How To Take Amino Acids While On Antidepressants

One of the most common questions I am asked is if you can take amino acids while on antidepressants or while weaning off of them.

The answer is, yes, but with caution.

Amino acids can be used to either enhance the performance of an antidepressant or to help you get off antidepressants without going through extreme withdrawals.

If you don’t know how to take amino acids while on antidepressants, you could experience some dramatic side effects.

Before we begin, you might be wondering why I’m asked about this so often.

Antidepressants Don’t Always Solve The Problem

How To Take Amino Acids While On AntidepressantsIf you’re reading this, you are probably like most people who went to the doctor, complained about depression, and was given a prescription for a medication to fix your problems at one point.

Most people that find my site search in Google to learn about how to deal with the negative effects they are experiencing taking an antidepressant.  Antidepressants can be hard to withdraw from, and a lot of times people still feel depressed or anxious while on them.

Interestingly enough, while SSRI’s and antidepressants are powerful, they usually never completely fix the problem for people or they only help people for a short duration of time.

Antidepressants Don’t Produce More Neurotransmitters

The most common type of antidepressant, SSRIs, prevent serotonin from going into reuptake mode.  This means that you don’t actually have more serotonin, you are just using the small amount more.

The problem with this is that that small amount of serotonin can no longer be converted into melatonin or 5-HIAA.

According to the book The Mood Cure by Julia Ross, 5-HIAA may be just as important as serotonin for your well-being!  Studies have been done that have shown that reduced levels of 5-HIAA have resulted in destructive moods, violent crime, suicide, insomnia, and addiction.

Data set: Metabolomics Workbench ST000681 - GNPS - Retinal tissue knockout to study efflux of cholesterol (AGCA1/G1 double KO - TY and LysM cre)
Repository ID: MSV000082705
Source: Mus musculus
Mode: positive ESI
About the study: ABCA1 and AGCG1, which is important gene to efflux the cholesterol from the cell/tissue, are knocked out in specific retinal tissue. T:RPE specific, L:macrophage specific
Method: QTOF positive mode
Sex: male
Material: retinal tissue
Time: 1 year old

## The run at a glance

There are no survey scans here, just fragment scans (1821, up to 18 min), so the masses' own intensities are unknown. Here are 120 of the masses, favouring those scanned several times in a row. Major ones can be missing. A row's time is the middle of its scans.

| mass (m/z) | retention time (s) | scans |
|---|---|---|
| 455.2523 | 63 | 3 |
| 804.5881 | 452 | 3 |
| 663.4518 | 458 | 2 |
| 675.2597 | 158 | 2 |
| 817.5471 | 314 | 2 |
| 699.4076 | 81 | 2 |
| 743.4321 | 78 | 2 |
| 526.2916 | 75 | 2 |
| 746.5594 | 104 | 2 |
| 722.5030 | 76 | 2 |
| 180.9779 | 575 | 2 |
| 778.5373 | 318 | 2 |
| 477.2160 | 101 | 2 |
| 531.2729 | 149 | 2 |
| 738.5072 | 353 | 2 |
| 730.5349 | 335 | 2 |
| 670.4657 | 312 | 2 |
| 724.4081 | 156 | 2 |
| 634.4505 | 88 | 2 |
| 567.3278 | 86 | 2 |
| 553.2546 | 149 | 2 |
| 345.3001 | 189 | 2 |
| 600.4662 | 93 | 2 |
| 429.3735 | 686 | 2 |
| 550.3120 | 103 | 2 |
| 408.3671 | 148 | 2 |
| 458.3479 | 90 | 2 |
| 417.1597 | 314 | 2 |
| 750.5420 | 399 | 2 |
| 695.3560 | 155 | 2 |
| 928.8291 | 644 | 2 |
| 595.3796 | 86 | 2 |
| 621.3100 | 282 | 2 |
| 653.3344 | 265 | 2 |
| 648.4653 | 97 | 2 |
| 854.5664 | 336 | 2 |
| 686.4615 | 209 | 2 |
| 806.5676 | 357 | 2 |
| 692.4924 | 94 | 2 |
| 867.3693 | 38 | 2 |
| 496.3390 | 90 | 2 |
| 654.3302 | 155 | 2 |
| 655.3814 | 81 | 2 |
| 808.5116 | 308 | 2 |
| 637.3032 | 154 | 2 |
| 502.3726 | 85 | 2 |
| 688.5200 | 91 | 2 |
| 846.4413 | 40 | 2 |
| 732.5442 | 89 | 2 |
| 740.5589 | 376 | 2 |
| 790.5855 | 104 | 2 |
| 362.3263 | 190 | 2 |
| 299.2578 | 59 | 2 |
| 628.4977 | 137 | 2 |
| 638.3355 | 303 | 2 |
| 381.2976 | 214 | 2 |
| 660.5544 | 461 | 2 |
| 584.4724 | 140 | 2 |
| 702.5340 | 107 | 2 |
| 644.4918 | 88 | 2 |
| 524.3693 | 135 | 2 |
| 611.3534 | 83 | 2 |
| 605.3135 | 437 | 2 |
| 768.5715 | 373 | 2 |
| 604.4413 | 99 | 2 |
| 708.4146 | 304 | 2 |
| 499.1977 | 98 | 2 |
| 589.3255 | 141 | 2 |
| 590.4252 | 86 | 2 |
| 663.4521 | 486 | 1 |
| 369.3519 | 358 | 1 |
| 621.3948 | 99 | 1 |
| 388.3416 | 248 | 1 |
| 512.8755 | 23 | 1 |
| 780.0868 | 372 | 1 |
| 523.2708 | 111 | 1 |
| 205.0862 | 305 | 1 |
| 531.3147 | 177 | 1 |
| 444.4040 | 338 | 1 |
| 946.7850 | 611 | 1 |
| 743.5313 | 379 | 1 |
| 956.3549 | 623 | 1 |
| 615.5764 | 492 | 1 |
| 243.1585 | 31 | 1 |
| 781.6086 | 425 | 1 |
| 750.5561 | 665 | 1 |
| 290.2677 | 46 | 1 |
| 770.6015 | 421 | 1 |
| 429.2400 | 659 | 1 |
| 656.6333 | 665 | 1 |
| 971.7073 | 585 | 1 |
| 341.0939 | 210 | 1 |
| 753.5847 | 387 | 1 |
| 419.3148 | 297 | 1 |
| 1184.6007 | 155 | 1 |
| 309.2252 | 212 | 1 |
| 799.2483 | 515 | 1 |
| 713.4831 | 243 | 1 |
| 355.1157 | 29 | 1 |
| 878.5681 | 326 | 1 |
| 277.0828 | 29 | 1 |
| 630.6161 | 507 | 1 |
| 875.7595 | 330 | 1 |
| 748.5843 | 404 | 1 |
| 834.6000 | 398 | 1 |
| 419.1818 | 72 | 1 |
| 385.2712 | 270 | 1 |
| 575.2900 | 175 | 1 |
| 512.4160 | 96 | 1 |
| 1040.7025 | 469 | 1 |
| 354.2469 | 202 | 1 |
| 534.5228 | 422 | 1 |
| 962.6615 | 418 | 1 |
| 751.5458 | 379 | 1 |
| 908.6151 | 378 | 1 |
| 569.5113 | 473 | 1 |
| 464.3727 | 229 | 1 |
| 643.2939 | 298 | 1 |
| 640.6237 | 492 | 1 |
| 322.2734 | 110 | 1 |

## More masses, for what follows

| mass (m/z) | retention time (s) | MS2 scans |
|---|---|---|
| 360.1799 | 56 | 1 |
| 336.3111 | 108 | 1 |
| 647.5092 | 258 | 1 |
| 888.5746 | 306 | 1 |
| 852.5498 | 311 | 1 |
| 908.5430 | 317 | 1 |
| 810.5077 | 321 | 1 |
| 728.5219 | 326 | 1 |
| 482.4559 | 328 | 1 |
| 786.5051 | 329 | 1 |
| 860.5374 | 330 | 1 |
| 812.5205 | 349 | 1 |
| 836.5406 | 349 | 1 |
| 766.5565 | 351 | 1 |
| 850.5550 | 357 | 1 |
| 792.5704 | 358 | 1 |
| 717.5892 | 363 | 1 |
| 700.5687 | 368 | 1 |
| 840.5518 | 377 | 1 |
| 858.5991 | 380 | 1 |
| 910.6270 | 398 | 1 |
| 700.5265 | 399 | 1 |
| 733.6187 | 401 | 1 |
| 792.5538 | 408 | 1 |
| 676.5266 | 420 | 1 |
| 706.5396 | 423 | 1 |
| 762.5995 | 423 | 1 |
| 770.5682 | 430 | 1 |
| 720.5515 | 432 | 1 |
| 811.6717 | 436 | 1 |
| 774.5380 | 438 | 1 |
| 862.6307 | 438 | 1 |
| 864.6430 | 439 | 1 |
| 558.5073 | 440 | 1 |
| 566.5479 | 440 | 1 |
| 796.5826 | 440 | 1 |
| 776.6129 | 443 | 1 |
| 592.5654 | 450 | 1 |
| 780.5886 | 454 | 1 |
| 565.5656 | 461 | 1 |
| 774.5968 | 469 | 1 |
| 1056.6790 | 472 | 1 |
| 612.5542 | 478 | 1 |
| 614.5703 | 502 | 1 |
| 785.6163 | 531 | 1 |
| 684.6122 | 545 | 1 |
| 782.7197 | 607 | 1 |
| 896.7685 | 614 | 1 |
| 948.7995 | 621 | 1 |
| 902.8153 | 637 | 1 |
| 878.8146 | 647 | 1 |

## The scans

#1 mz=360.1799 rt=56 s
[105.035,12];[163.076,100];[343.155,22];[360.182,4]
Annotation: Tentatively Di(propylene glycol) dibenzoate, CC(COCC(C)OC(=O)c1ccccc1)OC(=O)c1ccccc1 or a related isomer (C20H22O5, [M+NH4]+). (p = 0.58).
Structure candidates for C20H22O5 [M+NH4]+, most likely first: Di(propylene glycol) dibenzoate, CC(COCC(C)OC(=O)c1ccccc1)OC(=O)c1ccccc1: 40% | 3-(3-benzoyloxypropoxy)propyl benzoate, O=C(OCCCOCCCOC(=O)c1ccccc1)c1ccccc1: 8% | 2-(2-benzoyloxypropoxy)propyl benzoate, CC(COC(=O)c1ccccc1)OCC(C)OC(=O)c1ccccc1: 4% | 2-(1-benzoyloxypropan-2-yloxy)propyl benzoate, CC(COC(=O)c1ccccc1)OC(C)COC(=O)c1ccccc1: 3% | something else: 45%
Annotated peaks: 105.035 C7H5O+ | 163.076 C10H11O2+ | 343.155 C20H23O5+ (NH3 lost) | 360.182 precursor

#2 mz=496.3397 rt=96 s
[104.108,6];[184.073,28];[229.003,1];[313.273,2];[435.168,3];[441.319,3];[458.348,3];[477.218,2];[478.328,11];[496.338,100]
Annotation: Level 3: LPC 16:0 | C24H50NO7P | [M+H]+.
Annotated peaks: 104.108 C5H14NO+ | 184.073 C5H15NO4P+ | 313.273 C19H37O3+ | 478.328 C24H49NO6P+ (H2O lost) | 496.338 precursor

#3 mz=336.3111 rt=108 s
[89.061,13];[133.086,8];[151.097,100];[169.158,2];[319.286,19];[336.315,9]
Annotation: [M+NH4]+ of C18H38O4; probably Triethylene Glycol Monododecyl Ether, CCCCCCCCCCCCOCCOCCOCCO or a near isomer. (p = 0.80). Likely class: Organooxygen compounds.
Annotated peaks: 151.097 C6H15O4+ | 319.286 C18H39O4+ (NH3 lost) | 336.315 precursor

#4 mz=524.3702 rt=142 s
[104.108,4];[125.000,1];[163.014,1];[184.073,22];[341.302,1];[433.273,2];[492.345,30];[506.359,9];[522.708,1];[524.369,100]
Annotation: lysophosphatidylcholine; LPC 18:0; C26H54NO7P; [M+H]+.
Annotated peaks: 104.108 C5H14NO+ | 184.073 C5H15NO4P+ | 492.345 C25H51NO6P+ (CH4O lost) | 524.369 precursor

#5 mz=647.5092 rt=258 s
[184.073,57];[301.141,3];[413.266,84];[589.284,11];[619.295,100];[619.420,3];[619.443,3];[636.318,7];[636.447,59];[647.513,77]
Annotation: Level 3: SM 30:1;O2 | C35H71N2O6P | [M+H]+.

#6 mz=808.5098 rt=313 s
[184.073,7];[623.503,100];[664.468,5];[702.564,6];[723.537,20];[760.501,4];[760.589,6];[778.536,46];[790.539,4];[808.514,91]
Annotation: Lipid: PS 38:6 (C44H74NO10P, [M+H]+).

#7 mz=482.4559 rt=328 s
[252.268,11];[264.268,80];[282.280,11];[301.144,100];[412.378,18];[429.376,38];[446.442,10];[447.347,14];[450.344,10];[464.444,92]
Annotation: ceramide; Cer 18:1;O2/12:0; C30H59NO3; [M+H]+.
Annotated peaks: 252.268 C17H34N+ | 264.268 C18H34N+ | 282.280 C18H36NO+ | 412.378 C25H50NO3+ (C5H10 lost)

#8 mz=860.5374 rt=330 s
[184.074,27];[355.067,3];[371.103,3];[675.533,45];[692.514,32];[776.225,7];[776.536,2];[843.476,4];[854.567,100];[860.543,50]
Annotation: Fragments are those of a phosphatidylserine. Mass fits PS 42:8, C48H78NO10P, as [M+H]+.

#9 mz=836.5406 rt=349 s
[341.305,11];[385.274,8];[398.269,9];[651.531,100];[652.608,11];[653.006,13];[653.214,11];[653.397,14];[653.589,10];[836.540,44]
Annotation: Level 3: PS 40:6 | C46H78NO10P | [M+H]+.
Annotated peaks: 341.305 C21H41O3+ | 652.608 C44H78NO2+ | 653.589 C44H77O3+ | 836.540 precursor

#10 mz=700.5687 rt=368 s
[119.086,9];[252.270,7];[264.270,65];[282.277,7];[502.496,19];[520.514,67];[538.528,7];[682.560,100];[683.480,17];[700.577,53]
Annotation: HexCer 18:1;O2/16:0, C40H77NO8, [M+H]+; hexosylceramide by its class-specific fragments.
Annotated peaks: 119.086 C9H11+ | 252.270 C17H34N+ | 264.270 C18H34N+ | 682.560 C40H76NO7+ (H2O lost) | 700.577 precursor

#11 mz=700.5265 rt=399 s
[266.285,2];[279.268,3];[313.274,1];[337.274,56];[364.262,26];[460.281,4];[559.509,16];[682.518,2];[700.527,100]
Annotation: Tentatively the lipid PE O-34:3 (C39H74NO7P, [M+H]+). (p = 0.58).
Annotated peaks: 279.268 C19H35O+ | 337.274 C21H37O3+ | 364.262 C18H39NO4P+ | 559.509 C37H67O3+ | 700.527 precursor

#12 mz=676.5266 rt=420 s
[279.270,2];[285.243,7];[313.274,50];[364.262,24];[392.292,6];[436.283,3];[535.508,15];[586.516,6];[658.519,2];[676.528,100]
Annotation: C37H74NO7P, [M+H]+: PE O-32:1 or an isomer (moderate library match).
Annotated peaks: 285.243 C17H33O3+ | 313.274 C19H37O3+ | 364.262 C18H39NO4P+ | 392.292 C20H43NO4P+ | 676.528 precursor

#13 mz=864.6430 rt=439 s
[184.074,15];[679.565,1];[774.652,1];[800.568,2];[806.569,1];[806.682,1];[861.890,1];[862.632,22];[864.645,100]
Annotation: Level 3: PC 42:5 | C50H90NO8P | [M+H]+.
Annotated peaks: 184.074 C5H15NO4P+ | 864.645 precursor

Most people that struggle with mood problems have both low serotonin and 5-HIAA.  Antidepressants often act as a band-aid, and don’t fix the problem.

Not only that, according to physicians writing for the New England Journal of Medicine, “51% of approved drugs have serious side effects not detected prior to approval.”

I believe that antidepressants should be a last resort, rather than the first option, for these reasons.

However, if you are taking an antidepressant, you can either take amino acids while continuing your antidepressant, or you can use amino acids to wean off of your antidepressant (which is more common).

How To Take Amino Acids While On Antidepressants

How To Take Amino Acids While On Antidepressants

Most people are looking to wean off their antidepressant.  However, many people use amino acids to enhance their current medication’s effects.

In a British study that looked at severely depressed patients on an SSRI called Serzone, when people took tryptophan with Serzone their depressive symptoms dropped more than 50 percent.

5-htp and l-tryptophan are amino acids that aid in the production of serotonin.  If you are taking an SSRI (see table below for common antidepressants and their function) then these two amino acids can help you actually produce more serotonin and have it work better.

L-tyrosine is an amino acid that helps produce more catecholamines.  Some people that take SSRIs complain of side effects such as being tired, low sex drive, low motivation, etc.  This is because SSRIs can deplete the levels of catecholamines.   L-tyrosine can help eliminate some of those side effects.

If you decide to take amino acids while on antidepressants, make sure that you take the smallest dose possible to see if there are any negative effects first before increasing the dosage.  That way you can catch any bad interactions early and not suffer from negative side effects.

When you take amino acids and antidepressants at the same time, aim to take them 6 hours apart so they can work individually.  When you take amino acids, also make sure that you take them on an empty stomach, otherwise they won’t work because they will be competing with all the other amino acids you take into your body when you eat protein.

Taking Amino Acids To Wean Off An Antidepressant